The Tao of Gaming

Boardgames and lesser pursuits

Wild Blue Yonder Initial Thoughts

I finally got to play a pair of 2 v 2 dogfights for Wild Blue Yonder, so a few thoughts. I poked around for a review for Rise of the Luftwaffe I wrote years back and found it on BGG, and not much has changed, for the dogfight. Simply, during your turn you pick an enemy (if you aren’t already in a furball) and play an attack card (which may give you position, or actually fire your weapon, or do a few other things). Your target may respond. You may respond to his response, etc. If the ‘attacker’ played the last response, the attack card takes effect. If the defender did it’s cancelled, but you can play as many attack cards as you qualify for (actually attacks cost “bursts” which are limited by your plane and position, but maneuvers are typically always playable, unless you already tailing your target).

Since most response cards cancel 2-3 cards, there’s probably a decent amount of skill of knowing the best way to cancel. You can also count cards. On the bigger picture you have to decide when to target a leader or the wingman, and play with altitude. I suppose its not surprising there are no strategy articles on BGG. It seems so simple, but I suspect even the dogfight has real depth. Yes, its a card game, so even a bad player can win sometimes, but skill will usually show in an equal match. (I do think the supposedly equal match (based on card VPs) that I offered was in fact slightly unbalanced, the British planes extra HP being less valuable than the better hand size for the Germans. The Germans won handily against the novice British, but the second game was much closer, although still a German victory, but with significant losses).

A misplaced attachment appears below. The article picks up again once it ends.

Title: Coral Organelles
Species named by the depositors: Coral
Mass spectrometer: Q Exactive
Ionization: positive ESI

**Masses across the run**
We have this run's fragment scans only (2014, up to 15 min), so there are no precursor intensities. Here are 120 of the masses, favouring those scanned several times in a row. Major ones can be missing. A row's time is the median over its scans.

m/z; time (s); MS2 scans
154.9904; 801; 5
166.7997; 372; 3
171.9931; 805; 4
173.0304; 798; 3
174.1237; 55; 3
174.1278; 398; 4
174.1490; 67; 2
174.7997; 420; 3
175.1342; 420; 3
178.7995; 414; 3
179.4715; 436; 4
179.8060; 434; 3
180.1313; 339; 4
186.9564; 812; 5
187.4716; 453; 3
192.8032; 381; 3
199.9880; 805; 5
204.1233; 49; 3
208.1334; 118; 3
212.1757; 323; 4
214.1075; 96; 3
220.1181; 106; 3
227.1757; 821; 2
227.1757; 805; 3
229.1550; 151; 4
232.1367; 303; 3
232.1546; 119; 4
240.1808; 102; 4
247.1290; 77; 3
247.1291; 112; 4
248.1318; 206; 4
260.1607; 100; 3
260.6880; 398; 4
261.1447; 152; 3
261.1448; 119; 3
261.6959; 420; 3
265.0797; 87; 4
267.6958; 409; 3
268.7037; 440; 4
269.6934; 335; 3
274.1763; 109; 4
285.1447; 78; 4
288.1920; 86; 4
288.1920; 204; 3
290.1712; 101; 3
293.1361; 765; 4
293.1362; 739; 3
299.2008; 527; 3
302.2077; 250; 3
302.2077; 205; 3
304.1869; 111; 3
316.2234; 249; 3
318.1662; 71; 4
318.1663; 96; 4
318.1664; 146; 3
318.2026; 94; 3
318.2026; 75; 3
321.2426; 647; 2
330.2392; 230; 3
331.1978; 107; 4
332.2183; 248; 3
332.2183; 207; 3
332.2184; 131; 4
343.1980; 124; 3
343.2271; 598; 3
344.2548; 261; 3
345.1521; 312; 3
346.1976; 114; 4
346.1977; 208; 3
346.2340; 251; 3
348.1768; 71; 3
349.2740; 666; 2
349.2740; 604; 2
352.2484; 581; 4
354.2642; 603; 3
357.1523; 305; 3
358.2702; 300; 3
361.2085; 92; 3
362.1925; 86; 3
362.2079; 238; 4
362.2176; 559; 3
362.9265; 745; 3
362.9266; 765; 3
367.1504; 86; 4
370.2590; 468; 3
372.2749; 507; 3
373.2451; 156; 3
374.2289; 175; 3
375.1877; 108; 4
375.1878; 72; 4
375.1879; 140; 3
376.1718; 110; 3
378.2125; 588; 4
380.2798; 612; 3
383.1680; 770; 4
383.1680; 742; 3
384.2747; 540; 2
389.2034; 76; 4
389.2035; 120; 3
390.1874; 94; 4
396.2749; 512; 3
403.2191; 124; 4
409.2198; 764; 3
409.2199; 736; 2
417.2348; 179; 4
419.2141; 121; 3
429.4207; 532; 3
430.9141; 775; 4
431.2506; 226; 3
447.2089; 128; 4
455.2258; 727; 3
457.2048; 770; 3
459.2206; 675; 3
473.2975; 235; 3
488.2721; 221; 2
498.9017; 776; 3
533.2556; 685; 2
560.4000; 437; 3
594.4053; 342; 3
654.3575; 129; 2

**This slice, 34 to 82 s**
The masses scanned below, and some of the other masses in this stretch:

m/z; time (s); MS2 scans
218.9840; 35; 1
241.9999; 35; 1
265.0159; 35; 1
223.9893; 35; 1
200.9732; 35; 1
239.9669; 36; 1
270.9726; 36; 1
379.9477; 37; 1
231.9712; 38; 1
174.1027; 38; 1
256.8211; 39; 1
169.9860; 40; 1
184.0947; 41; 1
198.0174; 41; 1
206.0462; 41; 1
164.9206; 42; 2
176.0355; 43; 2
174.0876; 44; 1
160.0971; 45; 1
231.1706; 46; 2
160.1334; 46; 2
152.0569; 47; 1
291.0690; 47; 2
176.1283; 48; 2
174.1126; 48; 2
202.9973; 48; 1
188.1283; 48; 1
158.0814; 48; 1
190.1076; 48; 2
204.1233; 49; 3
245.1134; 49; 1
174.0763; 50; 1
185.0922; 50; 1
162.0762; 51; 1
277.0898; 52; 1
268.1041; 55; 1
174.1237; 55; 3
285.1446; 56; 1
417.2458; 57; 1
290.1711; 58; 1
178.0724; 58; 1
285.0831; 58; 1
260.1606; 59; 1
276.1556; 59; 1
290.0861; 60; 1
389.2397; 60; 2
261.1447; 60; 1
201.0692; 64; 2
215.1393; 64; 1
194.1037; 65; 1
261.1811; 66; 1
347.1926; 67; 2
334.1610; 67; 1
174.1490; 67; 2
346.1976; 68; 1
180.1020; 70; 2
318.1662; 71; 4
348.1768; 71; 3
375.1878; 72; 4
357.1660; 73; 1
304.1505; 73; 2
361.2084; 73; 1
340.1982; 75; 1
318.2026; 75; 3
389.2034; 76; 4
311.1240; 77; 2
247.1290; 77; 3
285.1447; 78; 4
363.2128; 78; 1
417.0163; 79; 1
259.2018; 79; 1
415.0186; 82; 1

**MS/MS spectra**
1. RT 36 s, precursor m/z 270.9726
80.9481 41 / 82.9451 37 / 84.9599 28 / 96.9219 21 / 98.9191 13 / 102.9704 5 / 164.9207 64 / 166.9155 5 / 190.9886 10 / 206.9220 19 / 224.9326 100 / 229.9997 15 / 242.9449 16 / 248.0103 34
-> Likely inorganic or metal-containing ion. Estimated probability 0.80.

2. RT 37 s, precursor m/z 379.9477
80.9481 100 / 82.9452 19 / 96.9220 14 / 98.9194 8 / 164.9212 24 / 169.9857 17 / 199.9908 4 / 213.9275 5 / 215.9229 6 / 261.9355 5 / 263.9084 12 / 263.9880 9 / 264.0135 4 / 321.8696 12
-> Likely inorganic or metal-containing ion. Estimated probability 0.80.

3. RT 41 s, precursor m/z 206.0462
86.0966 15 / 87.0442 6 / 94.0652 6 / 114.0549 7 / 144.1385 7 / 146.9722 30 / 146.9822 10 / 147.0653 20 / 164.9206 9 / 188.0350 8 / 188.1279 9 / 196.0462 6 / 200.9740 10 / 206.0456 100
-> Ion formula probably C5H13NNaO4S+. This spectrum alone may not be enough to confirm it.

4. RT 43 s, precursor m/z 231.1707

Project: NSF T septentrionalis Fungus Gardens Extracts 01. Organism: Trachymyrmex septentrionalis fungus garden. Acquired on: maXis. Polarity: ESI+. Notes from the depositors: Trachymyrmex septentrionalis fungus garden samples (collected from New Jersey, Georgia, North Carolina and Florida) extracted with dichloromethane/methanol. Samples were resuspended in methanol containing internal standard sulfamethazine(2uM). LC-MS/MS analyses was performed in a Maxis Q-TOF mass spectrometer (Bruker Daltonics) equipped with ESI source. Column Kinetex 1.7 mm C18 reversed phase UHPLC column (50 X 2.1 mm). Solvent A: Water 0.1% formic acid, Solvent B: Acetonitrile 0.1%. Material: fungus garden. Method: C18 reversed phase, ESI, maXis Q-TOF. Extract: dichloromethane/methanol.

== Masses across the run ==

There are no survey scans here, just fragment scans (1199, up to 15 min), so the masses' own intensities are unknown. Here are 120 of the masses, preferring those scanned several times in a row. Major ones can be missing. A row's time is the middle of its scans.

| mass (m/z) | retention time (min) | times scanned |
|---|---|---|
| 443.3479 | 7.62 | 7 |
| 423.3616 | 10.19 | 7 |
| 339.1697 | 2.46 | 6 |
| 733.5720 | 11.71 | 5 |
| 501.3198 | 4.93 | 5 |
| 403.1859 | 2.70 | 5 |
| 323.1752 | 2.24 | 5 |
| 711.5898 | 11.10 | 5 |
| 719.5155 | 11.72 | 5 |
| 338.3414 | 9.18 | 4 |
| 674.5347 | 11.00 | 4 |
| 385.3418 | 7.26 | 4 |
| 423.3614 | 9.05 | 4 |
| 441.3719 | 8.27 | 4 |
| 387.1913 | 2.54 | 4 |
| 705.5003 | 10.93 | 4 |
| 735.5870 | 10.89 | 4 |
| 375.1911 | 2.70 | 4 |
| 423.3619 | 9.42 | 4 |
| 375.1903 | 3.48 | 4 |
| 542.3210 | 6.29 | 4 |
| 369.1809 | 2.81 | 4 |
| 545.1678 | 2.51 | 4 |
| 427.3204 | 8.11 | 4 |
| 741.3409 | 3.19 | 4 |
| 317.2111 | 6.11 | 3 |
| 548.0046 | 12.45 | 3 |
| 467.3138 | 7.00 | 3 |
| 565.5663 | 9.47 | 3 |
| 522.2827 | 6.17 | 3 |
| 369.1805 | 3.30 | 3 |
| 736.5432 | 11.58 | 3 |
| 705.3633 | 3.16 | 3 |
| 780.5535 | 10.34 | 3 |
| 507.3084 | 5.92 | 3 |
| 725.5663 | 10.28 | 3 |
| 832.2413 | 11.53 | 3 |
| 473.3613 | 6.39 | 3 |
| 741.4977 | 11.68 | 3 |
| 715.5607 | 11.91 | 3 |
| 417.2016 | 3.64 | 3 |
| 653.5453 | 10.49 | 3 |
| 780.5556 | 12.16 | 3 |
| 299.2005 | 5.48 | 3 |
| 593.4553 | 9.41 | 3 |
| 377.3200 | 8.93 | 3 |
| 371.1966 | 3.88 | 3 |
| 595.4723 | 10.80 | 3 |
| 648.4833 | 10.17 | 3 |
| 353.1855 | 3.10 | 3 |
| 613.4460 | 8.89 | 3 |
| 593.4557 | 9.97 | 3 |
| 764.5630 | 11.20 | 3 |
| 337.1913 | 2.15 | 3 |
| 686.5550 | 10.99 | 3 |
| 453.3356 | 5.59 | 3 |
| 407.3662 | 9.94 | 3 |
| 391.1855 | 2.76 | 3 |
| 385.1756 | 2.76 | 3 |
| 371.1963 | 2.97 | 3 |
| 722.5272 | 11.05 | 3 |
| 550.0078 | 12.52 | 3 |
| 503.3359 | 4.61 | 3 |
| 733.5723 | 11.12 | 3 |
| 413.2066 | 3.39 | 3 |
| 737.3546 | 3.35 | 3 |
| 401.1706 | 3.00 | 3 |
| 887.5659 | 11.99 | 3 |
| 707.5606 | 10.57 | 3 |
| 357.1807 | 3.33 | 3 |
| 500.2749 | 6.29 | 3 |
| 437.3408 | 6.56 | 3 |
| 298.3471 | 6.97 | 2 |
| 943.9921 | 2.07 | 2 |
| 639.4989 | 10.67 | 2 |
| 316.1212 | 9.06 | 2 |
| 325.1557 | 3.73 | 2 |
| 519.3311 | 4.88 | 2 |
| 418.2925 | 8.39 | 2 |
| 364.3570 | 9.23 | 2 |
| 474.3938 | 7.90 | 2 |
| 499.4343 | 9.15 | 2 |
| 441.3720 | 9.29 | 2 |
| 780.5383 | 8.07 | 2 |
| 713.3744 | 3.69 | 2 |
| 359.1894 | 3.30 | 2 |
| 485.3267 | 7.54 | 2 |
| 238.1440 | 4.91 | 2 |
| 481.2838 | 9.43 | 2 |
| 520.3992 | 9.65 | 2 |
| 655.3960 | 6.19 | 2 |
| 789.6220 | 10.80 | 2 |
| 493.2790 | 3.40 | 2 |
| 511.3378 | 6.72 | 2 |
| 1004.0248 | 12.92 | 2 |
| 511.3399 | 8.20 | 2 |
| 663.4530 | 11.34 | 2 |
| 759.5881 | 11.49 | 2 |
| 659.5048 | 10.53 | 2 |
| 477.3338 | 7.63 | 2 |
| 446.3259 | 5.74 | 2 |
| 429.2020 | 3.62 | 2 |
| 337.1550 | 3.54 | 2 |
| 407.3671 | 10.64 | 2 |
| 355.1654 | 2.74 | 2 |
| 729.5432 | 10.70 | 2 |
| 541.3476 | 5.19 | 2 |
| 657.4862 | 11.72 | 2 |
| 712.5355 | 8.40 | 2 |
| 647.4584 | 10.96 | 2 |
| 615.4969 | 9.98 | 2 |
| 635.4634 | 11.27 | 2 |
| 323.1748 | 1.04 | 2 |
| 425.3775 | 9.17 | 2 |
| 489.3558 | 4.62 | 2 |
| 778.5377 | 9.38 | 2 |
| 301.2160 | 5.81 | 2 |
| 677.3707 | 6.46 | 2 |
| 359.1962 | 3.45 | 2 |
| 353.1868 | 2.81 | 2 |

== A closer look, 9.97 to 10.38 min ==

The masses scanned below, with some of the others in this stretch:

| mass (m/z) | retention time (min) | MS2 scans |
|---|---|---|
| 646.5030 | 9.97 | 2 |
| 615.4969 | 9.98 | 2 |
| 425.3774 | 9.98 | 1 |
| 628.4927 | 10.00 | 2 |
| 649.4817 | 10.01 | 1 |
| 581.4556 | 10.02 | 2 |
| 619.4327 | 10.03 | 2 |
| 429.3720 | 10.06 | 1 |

Unlike prior entries in the series, each side has their own deck of cards, which means if you draw the very good Ace Pilot cards (cancel any other card), I may still have mine in my deck. Ditto any other good or bad card. They may still cycle out in a bad time (when a wing-man draws their mini-hand) but at least its not “He got aces and I got deuces.” Your aces may show up later — possibly too late, but statistically it is more likely to even out. A nice touch.

I’ve read the campaign rules and would like to play a campaign. There was a solo campaign promised but it doesn’t seem to be anything like the regular ones. I guess I should have expected that, given the complexity of the card game, but I’m disappointed. There are many, many campaigns. The rules don’t seem complex, but they are numerous.

I was ready to really praise the insert. As some of you may know, I typically just chuck inserts. This seemed great. It could hold the cards while storing most counters underneath (although bagging the campaign pilots to keep them out of the way). But when I put the actual airplane cards in I discovered the space was so tight I couldn’t easily get them out, even with a thin blade I could only pry up 1/2 at a time. (When they were shrink wrapped pulling one out pulled them all out). Insert tossed. The box is the nice and sturdy type GMT has. I haven’t sleeved my cards, but I may if I play it frequently. (The cards seem generally nicer than the ones I remember, but its been a few years since I traded my copy away).

I think even interested ten year olds could play the dogfight. I’m hoping to interest the TaoLing in the campaign at some point. We’ll see.


Written by taogaming

December 18, 2017 at 11:32 pm

Posted in Reviews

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2 Responses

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  1. Looking forward to more of your thoughts. I’ve been on the fence for a while. The mediocre rulebook doesn’t help me think the game will be good.


    December 20, 2017 at 4:21 pm

  2. […] and played both sides through the first mission. If you’ve played Down in Flames (or just skimmed my review) you’ll have a rough idea of how dogfighting works. The simplest campaigns are Land […]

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